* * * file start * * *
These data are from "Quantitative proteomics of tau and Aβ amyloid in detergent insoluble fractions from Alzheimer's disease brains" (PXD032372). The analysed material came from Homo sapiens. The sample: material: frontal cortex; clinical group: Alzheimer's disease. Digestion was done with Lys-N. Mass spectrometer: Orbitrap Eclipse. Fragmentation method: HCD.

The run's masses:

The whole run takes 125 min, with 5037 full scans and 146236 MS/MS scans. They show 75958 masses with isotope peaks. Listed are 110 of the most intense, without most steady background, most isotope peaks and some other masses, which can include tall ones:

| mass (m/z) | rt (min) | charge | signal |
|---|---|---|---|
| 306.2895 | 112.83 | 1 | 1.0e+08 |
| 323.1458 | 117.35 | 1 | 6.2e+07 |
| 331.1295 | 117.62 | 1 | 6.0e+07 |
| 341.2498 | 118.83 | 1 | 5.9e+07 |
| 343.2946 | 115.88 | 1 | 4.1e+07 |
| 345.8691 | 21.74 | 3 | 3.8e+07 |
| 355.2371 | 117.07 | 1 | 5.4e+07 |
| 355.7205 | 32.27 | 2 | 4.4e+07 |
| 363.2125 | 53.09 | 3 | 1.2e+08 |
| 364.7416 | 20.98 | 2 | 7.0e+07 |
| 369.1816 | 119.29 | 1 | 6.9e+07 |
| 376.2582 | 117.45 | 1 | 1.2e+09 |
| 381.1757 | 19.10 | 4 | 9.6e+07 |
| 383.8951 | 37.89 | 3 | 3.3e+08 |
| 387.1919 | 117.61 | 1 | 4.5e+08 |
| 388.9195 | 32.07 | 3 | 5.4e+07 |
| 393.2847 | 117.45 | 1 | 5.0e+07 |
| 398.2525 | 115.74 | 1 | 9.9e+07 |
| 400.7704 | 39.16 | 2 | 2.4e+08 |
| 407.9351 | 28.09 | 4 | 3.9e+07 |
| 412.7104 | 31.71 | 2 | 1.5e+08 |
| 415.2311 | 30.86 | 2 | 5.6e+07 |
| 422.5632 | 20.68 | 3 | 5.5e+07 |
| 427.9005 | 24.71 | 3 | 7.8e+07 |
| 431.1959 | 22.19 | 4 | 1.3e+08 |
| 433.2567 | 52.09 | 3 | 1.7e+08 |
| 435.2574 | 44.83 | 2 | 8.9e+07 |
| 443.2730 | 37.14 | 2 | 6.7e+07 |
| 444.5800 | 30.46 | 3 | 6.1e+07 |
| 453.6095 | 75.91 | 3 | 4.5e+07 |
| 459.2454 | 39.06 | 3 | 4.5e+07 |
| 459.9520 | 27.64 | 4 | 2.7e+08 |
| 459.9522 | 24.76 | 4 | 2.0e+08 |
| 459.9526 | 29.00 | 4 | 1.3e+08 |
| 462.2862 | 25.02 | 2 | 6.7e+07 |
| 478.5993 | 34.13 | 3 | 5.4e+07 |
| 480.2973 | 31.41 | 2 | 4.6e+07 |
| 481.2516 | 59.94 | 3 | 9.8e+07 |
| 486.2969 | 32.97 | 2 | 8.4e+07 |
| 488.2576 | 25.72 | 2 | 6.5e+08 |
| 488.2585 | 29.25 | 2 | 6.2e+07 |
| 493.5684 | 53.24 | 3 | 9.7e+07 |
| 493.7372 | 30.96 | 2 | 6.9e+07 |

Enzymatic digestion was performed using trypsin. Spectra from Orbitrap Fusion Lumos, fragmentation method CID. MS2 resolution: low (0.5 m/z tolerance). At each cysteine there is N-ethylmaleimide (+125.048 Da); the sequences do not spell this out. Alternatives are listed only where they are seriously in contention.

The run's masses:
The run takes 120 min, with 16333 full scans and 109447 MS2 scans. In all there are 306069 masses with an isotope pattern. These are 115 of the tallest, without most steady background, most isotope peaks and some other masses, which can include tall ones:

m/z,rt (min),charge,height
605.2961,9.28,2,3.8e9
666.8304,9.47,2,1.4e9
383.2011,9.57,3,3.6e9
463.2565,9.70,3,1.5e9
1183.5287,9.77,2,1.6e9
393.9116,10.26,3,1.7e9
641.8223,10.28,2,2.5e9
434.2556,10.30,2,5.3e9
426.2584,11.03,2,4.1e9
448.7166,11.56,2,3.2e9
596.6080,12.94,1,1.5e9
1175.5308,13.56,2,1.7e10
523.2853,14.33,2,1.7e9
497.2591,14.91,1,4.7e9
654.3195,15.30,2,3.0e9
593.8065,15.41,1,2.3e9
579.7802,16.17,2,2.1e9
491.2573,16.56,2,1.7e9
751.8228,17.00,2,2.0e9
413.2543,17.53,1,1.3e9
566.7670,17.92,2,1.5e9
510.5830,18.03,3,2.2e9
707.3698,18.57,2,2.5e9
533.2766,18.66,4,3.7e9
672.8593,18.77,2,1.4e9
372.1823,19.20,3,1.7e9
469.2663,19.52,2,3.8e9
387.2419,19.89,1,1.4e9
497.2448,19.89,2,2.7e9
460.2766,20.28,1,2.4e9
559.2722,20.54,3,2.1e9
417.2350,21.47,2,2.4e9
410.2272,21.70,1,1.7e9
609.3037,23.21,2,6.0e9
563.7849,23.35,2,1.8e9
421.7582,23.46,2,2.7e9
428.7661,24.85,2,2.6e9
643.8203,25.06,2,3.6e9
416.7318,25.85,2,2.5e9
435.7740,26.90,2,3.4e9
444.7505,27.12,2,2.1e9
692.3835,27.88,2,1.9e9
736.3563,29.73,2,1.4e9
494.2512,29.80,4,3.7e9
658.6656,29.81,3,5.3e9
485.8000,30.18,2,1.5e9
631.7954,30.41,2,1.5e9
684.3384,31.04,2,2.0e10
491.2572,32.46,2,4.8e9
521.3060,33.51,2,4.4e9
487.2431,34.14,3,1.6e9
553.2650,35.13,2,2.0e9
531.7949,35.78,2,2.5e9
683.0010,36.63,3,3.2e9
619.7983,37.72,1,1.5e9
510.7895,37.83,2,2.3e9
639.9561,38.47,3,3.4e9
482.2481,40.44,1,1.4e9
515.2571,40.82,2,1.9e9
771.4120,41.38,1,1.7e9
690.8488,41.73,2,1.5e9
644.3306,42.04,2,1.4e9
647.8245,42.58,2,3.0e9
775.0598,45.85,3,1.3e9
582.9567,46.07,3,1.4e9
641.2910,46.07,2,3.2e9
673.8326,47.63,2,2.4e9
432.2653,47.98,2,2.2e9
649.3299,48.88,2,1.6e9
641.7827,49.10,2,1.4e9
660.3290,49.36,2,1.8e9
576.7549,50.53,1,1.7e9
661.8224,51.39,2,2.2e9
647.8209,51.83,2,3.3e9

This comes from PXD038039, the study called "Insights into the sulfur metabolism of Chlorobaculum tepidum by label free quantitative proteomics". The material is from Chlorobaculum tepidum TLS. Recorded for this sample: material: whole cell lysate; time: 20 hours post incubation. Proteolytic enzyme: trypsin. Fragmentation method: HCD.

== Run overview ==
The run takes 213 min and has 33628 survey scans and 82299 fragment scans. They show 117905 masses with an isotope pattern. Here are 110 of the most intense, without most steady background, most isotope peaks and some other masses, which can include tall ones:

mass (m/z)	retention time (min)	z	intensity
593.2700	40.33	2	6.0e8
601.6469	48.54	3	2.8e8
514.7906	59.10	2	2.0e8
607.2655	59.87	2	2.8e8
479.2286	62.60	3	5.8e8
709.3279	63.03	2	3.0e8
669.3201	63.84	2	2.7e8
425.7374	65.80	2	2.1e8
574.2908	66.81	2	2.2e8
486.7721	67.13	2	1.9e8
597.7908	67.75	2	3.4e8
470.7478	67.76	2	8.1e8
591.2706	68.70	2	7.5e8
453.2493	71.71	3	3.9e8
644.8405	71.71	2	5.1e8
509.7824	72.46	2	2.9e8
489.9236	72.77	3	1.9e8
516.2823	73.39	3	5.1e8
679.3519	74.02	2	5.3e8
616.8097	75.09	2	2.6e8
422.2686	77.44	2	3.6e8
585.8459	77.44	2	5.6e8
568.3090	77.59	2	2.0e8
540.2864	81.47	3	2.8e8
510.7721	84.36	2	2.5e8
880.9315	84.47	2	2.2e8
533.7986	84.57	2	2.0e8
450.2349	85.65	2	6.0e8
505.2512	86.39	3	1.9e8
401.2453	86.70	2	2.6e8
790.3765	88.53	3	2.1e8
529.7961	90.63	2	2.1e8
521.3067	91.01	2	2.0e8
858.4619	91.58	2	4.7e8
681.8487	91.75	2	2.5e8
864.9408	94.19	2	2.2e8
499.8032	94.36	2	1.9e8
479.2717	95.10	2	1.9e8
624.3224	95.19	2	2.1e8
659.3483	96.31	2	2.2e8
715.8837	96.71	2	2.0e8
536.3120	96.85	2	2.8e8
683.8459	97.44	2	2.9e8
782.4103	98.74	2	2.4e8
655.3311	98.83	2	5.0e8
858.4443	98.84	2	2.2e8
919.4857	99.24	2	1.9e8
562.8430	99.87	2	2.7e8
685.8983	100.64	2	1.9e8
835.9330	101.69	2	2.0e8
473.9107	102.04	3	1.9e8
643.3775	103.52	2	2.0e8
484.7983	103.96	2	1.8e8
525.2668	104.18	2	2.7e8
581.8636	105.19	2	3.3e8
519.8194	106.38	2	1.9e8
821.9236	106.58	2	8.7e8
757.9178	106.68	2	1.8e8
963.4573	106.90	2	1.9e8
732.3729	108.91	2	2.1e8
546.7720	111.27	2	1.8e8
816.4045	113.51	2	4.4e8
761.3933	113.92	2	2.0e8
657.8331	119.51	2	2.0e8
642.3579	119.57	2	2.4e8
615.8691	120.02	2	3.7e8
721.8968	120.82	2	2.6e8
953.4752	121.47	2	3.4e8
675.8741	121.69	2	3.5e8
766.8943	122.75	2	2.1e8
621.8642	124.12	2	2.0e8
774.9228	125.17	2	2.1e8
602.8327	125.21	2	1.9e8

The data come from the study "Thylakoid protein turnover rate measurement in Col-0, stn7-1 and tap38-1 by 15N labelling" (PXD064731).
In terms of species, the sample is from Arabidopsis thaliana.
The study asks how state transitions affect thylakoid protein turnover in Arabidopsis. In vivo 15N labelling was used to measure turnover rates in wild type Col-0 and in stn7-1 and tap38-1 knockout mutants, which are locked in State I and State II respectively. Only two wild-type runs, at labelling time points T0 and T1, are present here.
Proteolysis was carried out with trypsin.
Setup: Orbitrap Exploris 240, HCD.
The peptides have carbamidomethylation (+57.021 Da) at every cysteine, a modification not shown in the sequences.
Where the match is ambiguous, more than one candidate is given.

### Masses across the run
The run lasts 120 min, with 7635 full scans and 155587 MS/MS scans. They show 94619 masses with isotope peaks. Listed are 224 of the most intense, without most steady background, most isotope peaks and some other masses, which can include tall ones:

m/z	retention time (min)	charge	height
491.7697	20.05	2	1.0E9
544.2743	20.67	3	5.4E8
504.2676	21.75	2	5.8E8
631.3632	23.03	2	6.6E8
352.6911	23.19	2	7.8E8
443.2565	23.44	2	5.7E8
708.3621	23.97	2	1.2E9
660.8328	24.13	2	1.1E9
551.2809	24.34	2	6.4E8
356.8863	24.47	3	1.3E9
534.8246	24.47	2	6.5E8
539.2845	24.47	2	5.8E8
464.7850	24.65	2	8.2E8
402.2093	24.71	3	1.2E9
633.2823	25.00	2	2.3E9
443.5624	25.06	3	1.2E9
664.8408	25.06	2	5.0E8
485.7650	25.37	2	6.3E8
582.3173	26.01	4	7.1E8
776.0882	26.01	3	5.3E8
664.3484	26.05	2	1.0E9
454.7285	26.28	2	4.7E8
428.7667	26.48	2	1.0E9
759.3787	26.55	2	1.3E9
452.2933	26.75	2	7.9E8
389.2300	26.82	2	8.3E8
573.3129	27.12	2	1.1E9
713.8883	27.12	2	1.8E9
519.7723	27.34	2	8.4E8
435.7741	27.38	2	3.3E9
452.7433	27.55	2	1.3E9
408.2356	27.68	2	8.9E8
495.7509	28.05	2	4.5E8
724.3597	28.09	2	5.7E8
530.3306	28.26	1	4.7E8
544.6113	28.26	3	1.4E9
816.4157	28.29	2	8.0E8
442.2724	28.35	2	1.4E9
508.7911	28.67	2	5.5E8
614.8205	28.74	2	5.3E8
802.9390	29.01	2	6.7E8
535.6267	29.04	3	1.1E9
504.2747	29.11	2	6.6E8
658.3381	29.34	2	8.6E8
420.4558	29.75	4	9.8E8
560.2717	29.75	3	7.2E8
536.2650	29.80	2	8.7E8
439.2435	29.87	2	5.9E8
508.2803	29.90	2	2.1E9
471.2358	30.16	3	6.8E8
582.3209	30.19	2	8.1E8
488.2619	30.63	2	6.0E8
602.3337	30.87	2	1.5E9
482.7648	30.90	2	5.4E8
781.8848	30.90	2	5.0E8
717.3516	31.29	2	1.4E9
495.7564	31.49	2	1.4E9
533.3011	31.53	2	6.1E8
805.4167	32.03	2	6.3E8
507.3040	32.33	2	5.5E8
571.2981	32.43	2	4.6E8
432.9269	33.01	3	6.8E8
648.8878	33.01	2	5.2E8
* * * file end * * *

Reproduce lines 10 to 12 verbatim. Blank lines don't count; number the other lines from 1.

| 343.2946 | 115.88 | 1 | 4.1e+07 |
| 345.8691 | 21.74 | 3 | 3.8e+07 |
| 355.2371 | 117.07 | 1 | 5.4e+07 |